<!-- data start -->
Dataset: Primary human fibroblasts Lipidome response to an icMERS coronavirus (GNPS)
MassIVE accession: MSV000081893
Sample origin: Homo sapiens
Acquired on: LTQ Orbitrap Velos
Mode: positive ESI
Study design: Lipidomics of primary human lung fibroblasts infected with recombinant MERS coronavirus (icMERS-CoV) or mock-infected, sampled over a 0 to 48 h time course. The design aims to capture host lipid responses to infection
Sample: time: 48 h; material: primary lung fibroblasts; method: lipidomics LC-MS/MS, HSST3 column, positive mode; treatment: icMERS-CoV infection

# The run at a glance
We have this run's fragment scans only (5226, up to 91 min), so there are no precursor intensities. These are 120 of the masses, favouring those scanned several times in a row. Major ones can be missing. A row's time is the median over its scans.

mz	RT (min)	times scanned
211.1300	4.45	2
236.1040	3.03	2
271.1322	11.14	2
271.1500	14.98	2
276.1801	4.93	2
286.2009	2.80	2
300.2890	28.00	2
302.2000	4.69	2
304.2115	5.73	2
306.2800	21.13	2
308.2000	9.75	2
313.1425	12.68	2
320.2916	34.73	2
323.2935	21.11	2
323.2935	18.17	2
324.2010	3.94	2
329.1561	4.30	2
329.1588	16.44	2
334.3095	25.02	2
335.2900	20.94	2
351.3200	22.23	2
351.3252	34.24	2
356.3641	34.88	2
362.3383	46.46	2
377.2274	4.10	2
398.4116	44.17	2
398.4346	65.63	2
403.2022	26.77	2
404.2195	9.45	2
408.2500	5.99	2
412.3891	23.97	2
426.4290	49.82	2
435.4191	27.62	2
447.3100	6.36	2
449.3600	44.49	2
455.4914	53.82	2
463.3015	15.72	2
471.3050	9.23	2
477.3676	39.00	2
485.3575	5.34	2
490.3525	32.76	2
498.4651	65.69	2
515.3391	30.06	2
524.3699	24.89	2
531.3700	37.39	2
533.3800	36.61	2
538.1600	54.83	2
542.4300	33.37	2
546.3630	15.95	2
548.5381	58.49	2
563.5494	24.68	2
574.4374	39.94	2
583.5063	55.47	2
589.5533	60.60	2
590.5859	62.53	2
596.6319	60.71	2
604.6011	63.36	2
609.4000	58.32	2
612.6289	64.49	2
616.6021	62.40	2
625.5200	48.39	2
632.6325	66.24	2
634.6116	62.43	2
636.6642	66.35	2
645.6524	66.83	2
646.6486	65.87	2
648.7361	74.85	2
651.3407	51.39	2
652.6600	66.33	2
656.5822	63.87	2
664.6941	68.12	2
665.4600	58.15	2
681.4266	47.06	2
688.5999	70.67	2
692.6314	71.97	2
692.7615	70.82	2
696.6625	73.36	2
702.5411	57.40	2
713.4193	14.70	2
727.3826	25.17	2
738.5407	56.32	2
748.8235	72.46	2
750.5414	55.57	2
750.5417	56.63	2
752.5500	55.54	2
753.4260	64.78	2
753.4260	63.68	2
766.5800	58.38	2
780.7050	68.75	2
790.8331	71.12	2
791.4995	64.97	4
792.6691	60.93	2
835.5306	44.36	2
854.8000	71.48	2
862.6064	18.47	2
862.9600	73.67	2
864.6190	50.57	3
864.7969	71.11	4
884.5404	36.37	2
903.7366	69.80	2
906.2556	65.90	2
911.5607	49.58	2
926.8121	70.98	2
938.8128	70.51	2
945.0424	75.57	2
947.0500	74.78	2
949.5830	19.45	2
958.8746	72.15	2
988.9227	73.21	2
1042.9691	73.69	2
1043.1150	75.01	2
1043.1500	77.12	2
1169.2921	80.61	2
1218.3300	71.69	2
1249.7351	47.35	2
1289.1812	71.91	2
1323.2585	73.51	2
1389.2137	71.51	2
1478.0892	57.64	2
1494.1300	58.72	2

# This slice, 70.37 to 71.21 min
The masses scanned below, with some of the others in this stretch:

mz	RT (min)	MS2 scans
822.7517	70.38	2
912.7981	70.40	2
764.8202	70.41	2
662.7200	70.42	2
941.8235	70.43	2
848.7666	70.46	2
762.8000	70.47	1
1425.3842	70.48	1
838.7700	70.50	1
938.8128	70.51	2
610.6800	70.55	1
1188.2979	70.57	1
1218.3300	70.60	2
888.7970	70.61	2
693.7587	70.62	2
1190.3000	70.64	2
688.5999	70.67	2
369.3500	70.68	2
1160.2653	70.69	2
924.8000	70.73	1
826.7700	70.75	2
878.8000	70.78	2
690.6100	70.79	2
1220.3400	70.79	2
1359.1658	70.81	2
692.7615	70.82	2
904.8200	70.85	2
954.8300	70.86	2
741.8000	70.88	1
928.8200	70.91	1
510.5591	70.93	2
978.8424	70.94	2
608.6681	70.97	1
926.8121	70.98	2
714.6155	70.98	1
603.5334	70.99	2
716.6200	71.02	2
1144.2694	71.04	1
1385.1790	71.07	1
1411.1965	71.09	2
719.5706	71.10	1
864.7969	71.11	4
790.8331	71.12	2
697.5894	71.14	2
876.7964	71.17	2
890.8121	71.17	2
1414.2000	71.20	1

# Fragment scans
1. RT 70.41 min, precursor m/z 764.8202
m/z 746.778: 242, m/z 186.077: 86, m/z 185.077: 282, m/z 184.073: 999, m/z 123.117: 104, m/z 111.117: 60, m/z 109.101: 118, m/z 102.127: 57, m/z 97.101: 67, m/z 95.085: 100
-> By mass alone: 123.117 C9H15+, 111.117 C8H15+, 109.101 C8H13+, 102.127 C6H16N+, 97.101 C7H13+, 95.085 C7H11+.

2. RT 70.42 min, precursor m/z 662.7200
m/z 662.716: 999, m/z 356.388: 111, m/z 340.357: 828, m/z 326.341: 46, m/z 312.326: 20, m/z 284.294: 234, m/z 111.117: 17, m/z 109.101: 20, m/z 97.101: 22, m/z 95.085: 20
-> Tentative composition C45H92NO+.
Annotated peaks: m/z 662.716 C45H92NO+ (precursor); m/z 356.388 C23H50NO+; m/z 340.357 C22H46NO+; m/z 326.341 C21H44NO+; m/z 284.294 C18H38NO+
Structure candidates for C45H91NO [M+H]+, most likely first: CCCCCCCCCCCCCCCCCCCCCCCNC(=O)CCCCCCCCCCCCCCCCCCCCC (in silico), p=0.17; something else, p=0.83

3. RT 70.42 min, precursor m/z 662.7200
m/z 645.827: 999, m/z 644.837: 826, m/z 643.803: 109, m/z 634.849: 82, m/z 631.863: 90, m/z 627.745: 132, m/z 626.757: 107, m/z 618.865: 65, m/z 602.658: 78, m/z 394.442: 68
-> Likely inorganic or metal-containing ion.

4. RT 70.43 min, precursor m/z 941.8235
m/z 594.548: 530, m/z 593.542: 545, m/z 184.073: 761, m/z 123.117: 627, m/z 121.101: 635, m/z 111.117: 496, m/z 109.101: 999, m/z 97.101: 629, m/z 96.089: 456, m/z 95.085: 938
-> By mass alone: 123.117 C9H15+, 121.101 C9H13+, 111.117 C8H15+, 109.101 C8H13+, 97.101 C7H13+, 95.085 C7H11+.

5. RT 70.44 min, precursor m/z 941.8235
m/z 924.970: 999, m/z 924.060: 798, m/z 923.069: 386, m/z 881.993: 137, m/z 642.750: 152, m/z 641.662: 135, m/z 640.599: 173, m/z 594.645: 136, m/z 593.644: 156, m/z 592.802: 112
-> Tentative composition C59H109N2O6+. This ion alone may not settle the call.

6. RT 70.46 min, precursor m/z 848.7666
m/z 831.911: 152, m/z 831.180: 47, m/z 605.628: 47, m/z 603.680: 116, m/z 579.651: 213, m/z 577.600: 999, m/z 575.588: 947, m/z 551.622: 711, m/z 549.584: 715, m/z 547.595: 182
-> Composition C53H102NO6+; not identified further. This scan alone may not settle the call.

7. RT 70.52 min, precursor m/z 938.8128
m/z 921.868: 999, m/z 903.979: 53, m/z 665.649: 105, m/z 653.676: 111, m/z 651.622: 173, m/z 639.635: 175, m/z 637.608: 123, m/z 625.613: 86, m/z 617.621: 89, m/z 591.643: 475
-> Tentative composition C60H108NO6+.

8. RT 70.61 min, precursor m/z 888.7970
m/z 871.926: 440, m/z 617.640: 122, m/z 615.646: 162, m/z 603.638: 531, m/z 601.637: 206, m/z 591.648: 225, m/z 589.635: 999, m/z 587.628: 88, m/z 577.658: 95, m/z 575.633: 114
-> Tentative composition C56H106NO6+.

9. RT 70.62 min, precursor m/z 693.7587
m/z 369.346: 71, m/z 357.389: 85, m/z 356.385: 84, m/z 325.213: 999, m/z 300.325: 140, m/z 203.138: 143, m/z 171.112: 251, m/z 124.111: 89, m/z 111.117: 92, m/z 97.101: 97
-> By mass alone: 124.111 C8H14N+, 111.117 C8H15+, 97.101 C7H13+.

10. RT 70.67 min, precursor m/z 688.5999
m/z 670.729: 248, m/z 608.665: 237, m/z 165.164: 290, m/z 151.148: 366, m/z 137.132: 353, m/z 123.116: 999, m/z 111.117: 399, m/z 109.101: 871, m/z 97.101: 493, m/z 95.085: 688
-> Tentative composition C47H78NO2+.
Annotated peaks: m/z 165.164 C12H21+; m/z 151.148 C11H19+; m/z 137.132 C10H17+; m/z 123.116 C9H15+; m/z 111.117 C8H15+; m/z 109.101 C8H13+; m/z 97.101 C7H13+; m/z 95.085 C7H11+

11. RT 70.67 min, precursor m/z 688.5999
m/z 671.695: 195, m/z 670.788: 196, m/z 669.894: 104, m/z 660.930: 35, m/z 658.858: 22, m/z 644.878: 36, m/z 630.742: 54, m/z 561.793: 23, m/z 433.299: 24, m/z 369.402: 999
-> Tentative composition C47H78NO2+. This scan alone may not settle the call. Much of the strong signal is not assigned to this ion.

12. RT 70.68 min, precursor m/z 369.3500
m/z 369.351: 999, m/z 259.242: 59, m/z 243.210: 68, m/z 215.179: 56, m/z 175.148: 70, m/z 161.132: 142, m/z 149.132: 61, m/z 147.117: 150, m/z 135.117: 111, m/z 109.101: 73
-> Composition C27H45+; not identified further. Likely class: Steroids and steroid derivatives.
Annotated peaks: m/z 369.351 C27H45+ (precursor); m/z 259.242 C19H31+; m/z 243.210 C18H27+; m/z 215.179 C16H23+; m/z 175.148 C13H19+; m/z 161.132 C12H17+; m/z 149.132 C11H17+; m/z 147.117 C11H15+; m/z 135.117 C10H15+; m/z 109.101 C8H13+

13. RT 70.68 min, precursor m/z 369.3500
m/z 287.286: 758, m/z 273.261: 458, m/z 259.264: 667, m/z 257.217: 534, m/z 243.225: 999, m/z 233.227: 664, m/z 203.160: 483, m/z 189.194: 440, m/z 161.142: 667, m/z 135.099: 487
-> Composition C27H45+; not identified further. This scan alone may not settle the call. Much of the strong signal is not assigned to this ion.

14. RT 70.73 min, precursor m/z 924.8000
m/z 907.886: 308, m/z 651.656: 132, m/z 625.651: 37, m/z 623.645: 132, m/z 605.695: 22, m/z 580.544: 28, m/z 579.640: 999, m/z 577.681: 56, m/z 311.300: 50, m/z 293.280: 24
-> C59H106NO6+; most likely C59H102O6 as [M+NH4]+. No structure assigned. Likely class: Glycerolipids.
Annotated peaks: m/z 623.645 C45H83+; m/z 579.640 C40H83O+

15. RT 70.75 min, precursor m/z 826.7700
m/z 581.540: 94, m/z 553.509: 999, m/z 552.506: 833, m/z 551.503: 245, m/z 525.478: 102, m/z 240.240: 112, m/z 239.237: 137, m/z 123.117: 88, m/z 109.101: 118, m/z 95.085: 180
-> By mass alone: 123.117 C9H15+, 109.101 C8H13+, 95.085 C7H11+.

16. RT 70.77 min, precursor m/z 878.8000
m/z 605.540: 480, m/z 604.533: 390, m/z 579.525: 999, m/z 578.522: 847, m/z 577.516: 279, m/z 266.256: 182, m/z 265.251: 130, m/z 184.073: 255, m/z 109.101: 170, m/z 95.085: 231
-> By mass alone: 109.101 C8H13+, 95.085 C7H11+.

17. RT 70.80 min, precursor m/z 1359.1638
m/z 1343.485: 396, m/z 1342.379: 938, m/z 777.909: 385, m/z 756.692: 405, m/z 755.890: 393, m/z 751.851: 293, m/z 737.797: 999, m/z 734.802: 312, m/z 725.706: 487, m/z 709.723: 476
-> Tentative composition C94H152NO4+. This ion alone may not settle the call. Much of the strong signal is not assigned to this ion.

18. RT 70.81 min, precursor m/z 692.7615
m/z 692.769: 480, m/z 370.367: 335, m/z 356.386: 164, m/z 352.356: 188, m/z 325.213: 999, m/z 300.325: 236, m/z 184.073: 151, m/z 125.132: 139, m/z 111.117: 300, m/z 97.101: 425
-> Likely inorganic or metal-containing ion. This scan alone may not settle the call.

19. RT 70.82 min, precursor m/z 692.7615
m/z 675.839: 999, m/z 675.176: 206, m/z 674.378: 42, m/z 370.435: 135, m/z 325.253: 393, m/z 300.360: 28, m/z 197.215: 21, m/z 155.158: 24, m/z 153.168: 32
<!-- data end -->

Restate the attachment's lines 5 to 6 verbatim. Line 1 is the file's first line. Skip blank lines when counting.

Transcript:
Mode: positive ESI
Study design: Lipidomics of primary human lung fibroblasts infected with recombinant MERS coronavirus (icMERS-CoV) or mock-infected, sampled over a 0 to 48 h time course. The design aims to capture host lipid responses to infection